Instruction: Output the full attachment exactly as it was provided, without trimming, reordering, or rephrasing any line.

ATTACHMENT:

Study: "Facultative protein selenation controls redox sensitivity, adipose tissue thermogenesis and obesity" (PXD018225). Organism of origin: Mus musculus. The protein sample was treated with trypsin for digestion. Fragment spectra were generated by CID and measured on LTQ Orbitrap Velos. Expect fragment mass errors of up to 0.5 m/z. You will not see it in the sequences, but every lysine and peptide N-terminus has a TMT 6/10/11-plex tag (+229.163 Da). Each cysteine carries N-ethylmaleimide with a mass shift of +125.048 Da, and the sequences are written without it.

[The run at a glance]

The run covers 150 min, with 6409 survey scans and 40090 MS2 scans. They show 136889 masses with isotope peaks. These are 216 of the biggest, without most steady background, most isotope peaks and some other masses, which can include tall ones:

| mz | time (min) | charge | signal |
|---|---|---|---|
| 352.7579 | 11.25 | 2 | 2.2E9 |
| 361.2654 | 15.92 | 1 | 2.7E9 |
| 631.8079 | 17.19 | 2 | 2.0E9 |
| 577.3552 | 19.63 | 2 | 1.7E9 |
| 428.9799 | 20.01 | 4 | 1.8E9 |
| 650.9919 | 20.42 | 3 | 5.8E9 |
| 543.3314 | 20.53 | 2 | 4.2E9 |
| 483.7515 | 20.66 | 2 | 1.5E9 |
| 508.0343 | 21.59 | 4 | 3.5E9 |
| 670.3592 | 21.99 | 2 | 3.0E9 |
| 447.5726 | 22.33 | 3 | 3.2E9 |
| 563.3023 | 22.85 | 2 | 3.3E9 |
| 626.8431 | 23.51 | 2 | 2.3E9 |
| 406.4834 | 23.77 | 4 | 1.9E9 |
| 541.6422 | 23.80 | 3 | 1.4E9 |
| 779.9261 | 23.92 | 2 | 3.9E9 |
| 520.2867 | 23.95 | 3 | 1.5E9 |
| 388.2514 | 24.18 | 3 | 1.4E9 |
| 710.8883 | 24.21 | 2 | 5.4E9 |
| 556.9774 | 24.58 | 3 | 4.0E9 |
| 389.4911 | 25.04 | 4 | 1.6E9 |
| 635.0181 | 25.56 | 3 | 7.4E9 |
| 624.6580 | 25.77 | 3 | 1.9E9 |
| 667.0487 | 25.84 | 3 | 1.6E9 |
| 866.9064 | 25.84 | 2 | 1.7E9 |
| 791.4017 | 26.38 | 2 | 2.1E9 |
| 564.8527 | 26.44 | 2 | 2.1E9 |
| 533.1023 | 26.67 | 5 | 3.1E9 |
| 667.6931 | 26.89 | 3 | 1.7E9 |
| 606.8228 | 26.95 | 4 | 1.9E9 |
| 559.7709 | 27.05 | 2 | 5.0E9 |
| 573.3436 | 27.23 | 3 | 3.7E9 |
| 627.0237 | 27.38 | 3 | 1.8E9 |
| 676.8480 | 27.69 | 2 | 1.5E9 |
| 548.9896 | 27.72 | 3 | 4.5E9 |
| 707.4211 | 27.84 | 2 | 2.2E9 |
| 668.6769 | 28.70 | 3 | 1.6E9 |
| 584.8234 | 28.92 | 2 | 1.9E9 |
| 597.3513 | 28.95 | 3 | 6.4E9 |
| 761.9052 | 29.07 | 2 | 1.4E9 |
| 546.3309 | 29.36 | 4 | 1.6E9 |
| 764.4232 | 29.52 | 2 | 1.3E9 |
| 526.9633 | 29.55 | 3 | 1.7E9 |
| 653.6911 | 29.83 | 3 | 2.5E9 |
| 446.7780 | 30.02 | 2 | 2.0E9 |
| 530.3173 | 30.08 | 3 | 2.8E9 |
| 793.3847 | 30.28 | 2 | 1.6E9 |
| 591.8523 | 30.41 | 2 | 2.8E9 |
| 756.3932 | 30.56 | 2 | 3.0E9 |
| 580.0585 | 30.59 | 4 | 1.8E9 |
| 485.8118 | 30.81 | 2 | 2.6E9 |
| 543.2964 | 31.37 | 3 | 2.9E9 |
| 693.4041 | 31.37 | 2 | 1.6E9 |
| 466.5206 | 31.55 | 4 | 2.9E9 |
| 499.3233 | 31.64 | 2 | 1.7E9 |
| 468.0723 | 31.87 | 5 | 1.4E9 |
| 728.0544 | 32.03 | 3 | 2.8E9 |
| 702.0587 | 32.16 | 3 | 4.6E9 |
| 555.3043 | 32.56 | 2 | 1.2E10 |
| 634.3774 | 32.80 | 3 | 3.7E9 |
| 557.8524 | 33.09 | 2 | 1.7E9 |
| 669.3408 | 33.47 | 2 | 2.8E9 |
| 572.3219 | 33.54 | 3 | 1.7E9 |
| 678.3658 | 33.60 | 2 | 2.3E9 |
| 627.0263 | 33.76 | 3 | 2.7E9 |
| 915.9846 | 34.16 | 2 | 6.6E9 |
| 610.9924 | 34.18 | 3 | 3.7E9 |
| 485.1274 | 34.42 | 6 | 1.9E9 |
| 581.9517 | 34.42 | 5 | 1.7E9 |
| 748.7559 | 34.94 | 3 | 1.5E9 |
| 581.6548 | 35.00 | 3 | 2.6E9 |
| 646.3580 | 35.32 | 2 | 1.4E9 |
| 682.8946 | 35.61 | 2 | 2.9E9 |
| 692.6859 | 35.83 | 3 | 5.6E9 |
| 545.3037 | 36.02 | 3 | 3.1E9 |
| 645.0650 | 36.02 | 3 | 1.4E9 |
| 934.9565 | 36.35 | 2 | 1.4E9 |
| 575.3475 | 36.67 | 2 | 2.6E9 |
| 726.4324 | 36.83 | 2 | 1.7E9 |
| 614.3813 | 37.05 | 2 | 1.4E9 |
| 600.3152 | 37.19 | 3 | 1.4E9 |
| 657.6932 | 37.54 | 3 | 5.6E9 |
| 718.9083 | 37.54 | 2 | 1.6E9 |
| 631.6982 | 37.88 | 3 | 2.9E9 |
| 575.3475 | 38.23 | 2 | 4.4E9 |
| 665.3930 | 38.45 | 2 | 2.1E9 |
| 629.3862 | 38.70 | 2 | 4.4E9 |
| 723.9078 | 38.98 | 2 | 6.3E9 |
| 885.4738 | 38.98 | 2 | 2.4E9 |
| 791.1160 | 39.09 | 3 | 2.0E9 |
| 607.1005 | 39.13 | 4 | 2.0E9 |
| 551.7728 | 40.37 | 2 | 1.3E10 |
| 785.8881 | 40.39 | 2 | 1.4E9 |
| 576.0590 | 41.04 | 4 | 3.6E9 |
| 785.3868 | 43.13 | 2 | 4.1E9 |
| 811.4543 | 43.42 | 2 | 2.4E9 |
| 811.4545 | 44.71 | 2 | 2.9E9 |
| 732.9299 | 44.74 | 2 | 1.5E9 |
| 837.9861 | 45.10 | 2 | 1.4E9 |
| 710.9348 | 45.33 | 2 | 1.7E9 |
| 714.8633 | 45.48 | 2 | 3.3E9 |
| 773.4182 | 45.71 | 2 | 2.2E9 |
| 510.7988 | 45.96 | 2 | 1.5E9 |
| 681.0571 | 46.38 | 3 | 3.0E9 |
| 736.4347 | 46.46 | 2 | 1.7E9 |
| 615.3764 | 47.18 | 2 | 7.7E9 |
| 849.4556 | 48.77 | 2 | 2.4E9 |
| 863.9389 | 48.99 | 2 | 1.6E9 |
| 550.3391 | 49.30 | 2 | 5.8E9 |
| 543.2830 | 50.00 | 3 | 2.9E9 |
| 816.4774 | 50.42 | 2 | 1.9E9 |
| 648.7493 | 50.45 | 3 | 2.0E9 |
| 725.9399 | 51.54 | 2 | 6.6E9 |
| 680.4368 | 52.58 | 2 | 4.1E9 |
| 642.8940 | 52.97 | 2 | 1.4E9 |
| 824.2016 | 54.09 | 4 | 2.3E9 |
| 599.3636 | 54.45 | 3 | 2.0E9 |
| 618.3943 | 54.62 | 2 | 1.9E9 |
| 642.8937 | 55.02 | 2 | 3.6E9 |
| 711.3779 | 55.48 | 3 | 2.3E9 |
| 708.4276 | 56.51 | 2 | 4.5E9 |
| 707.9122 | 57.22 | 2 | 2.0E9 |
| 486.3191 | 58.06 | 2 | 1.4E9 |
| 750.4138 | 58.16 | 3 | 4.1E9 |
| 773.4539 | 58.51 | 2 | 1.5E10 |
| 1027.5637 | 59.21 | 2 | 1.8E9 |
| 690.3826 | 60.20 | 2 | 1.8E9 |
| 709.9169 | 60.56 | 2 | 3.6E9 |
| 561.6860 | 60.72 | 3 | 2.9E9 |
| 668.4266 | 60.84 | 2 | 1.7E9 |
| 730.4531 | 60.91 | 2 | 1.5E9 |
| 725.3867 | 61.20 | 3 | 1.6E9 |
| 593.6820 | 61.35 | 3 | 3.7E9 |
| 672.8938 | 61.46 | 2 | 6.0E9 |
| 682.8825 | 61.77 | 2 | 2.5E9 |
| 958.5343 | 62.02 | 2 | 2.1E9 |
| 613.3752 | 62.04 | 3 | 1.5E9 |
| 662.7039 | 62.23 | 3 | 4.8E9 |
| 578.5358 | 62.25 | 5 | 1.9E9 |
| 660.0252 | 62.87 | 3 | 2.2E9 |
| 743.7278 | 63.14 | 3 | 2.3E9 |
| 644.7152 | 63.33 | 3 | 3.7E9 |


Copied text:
Study: "Facultative protein selenation controls redox sensitivity, adipose tissue thermogenesis and obesity" (PXD018225). Organism of origin: Mus musculus. The protein sample was treated with trypsin for digestion. Fragment spectra were generated by CID and measured on LTQ Orbitrap Velos. Expect fragment mass errors of up to 0.5 m/z. You will not see it in the sequences, but every lysine and peptide N-terminus has a TMT 6/10/11-plex tag (+229.163 Da). Each cysteine carries N-ethylmaleimide with a mass shift of +125.048 Da, and the sequences are written without it.

[The run at a glance]

The run covers 150 min, with 6409 survey scans and 40090 MS2 scans. They show 136889 masses with isotope peaks. These are 216 of the biggest, without most steady background, most isotope peaks and some other masses, which can include tall ones:

| mz | time (min) | charge | signal |
|---|---|---|---|
| 352.7579 | 11.25 | 2 | 2.2E9 |
| 361.2654 | 15.92 | 1 | 2.7E9 |
| 631.8079 | 17.19 | 2 | 2.0E9 |
| 577.3552 | 19.63 | 2 | 1.7E9 |
| 428.9799 | 20.01 | 4 | 1.8E9 |
| 650.9919 | 20.42 | 3 | 5.8E9 |
| 543.3314 | 20.53 | 2 | 4.2E9 |
| 483.7515 | 20.66 | 2 | 1.5E9 |
| 508.0343 | 21.59 | 4 | 3.5E9 |
| 670.3592 | 21.99 | 2 | 3.0E9 |
| 447.5726 | 22.33 | 3 | 3.2E9 |
| 563.3023 | 22.85 | 2 | 3.3E9 |
| 626.8431 | 23.51 | 2 | 2.3E9 |
| 406.4834 | 23.77 | 4 | 1.9E9 |
| 541.6422 | 23.80 | 3 | 1.4E9 |
| 779.9261 | 23.92 | 2 | 3.9E9 |
| 520.2867 | 23.95 | 3 | 1.5E9 |
| 388.2514 | 24.18 | 3 | 1.4E9 |
| 710.8883 | 24.21 | 2 | 5.4E9 |
| 556.9774 | 24.58 | 3 | 4.0E9 |
| 389.4911 | 25.04 | 4 | 1.6E9 |
| 635.0181 | 25.56 | 3 | 7.4E9 |
| 624.6580 | 25.77 | 3 | 1.9E9 |
| 667.0487 | 25.84 | 3 | 1.6E9 |
| 866.9064 | 25.84 | 2 | 1.7E9 |
| 791.4017 | 26.38 | 2 | 2.1E9 |
| 564.8527 | 26.44 | 2 | 2.1E9 |
| 533.1023 | 26.67 | 5 | 3.1E9 |
| 667.6931 | 26.89 | 3 | 1.7E9 |
| 606.8228 | 26.95 | 4 | 1.9E9 |
| 559.7709 | 27.05 | 2 | 5.0E9 |
| 573.3436 | 27.23 | 3 | 3.7E9 |
| 627.0237 | 27.38 | 3 | 1.8E9 |
| 676.8480 | 27.69 | 2 | 1.5E9 |
| 548.9896 | 27.72 | 3 | 4.5E9 |
| 707.4211 | 27.84 | 2 | 2.2E9 |
| 668.6769 | 28.70 | 3 | 1.6E9 |
| 584.8234 | 28.92 | 2 | 1.9E9 |
| 597.3513 | 28.95 | 3 | 6.4E9 |
| 761.9052 | 29.07 | 2 | 1.4E9 |
| 546.3309 | 29.36 | 4 | 1.6E9 |
| 764.4232 | 29.52 | 2 | 1.3E9 |
| 526.9633 | 29.55 | 3 | 1.7E9 |
| 653.6911 | 29.83 | 3 | 2.5E9 |
| 446.7780 | 30.02 | 2 | 2.0E9 |
| 530.3173 | 30.08 | 3 | 2.8E9 |
| 793.3847 | 30.28 | 2 | 1.6E9 |
| 591.8523 | 30.41 | 2 | 2.8E9 |
| 756.3932 | 30.56 | 2 | 3.0E9 |
| 580.0585 | 30.59 | 4 | 1.8E9 |
| 485.8118 | 30.81 | 2 | 2.6E9 |
| 543.2964 | 31.37 | 3 | 2.9E9 |
| 693.4041 | 31.37 | 2 | 1.6E9 |
| 466.5206 | 31.55 | 4 | 2.9E9 |
| 499.3233 | 31.64 | 2 | 1.7E9 |
| 468.0723 | 31.87 | 5 | 1.4E9 |
| 728.0544 | 32.03 | 3 | 2.8E9 |
| 702.0587 | 32.16 | 3 | 4.6E9 |
| 555.3043 | 32.56 | 2 | 1.2E10 |
| 634.3774 | 32.80 | 3 | 3.7E9 |
| 557.8524 | 33.09 | 2 | 1.7E9 |
| 669.3408 | 33.47 | 2 | 2.8E9 |
| 572.3219 | 33.54 | 3 | 1.7E9 |
| 678.3658 | 33.60 | 2 | 2.3E9 |
| 627.0263 | 33.76 | 3 | 2.7E9 |
| 915.9846 | 34.16 | 2 | 6.6E9 |
| 610.9924 | 34.18 | 3 | 3.7E9 |
| 485.1274 | 34.42 | 6 | 1.9E9 |
| 581.9517 | 34.42 | 5 | 1.7E9 |
| 748.7559 | 34.94 | 3 | 1.5E9 |
| 581.6548 | 35.00 | 3 | 2.6E9 |
| 646.3580 | 35.32 | 2 | 1.4E9 |
| 682.8946 | 35.61 | 2 | 2.9E9 |
| 692.6859 | 35.83 | 3 | 5.6E9 |
| 545.3037 | 36.02 | 3 | 3.1E9 |
| 645.0650 | 36.02 | 3 | 1.4E9 |
| 934.9565 | 36.35 | 2 | 1.4E9 |
| 575.3475 | 36.67 | 2 | 2.6E9 |
| 726.4324 | 36.83 | 2 | 1.7E9 |
| 614.3813 | 37.05 | 2 | 1.4E9 |
| 600.3152 | 37.19 | 3 | 1.4E9 |
| 657.6932 | 37.54 | 3 | 5.6E9 |
| 718.9083 | 37.54 | 2 | 1.6E9 |
| 631.6982 | 37.88 | 3 | 2.9E9 |
| 575.3475 | 38.23 | 2 | 4.4E9 |
| 665.3930 | 38.45 | 2 | 2.1E9 |
| 629.3862 | 38.70 | 2 | 4.4E9 |
| 723.9078 | 38.98 | 2 | 6.3E9 |
| 885.4738 | 38.98 | 2 | 2.4E9 |
| 791.1160 | 39.09 | 3 | 2.0E9 |
| 607.1005 | 39.13 | 4 | 2.0E9 |
| 551.7728 | 40.37 | 2 | 1.3E10 |
| 785.8881 | 40.39 | 2 | 1.4E9 |
| 576.0590 | 41.04 | 4 | 3.6E9 |
| 785.3868 | 43.13 | 2 | 4.1E9 |
| 811.4543 | 43.42 | 2 | 2.4E9 |
| 811.4545 | 44.71 | 2 | 2.9E9 |
| 732.9299 | 44.74 | 2 | 1.5E9 |
| 837.9861 | 45.10 | 2 | 1.4E9 |
| 710.9348 | 45.33 | 2 | 1.7E9 |
| 714.8633 | 45.48 | 2 | 3.3E9 |
| 773.4182 | 45.71 | 2 | 2.2E9 |
| 510.7988 | 45.96 | 2 | 1.5E9 |
| 681.0571 | 46.38 | 3 | 3.0E9 |
| 736.4347 | 46.46 | 2 | 1.7E9 |
| 615.3764 | 47.18 | 2 | 7.7E9 |
| 849.4556 | 48.77 | 2 | 2.4E9 |
| 863.9389 | 48.99 | 2 | 1.6E9 |
| 550.3391 | 49.30 | 2 | 5.8E9 |
| 543.2830 | 50.00 | 3 | 2.9E9 |
| 816.4774 | 50.42 | 2 | 1.9E9 |
| 648.7493 | 50.45 | 3 | 2.0E9 |
| 725.9399 | 51.54 | 2 | 6.6E9 |
| 680.4368 | 52.58 | 2 | 4.1E9 |
| 642.8940 | 52.97 | 2 | 1.4E9 |
| 824.2016 | 54.09 | 4 | 2.3E9 |
| 599.3636 | 54.45 | 3 | 2.0E9 |
| 618.3943 | 54.62 | 2 | 1.9E9 |
| 642.8937 | 55.02 | 2 | 3.6E9 |
| 711.3779 | 55.48 | 3 | 2.3E9 |
| 708.4276 | 56.51 | 2 | 4.5E9 |
| 707.9122 | 57.22 | 2 | 2.0E9 |
| 486.3191 | 58.06 | 2 | 1.4E9 |
| 750.4138 | 58.16 | 3 | 4.1E9 |
| 773.4539 | 58.51 | 2 | 1.5E10 |
| 1027.5637 | 59.21 | 2 | 1.8E9 |
| 690.3826 | 60.20 | 2 | 1.8E9 |
| 709.9169 | 60.56 | 2 | 3.6E9 |
| 561.6860 | 60.72 | 3 | 2.9E9 |
| 668.4266 | 60.84 | 2 | 1.7E9 |
| 730.4531 | 60.91 | 2 | 1.5E9 |
| 725.3867 | 61.20 | 3 | 1.6E9 |
| 593.6820 | 61.35 | 3 | 3.7E9 |
| 672.8938 | 61.46 | 2 | 6.0E9 |
| 682.8825 | 61.77 | 2 | 2.5E9 |
| 958.5343 | 62.02 | 2 | 2.1E9 |
| 613.3752 | 62.04 | 3 | 1.5E9 |
| 662.7039 | 62.23 | 3 | 4.8E9 |
| 578.5358 | 62.25 | 5 | 1.9E9 |
| 660.0252 | 62.87 | 3 | 2.2E9 |
| 743.7278 | 63.14 | 3 | 2.3E9 |
| 644.7152 | 63.33 | 3 | 3.7E9 |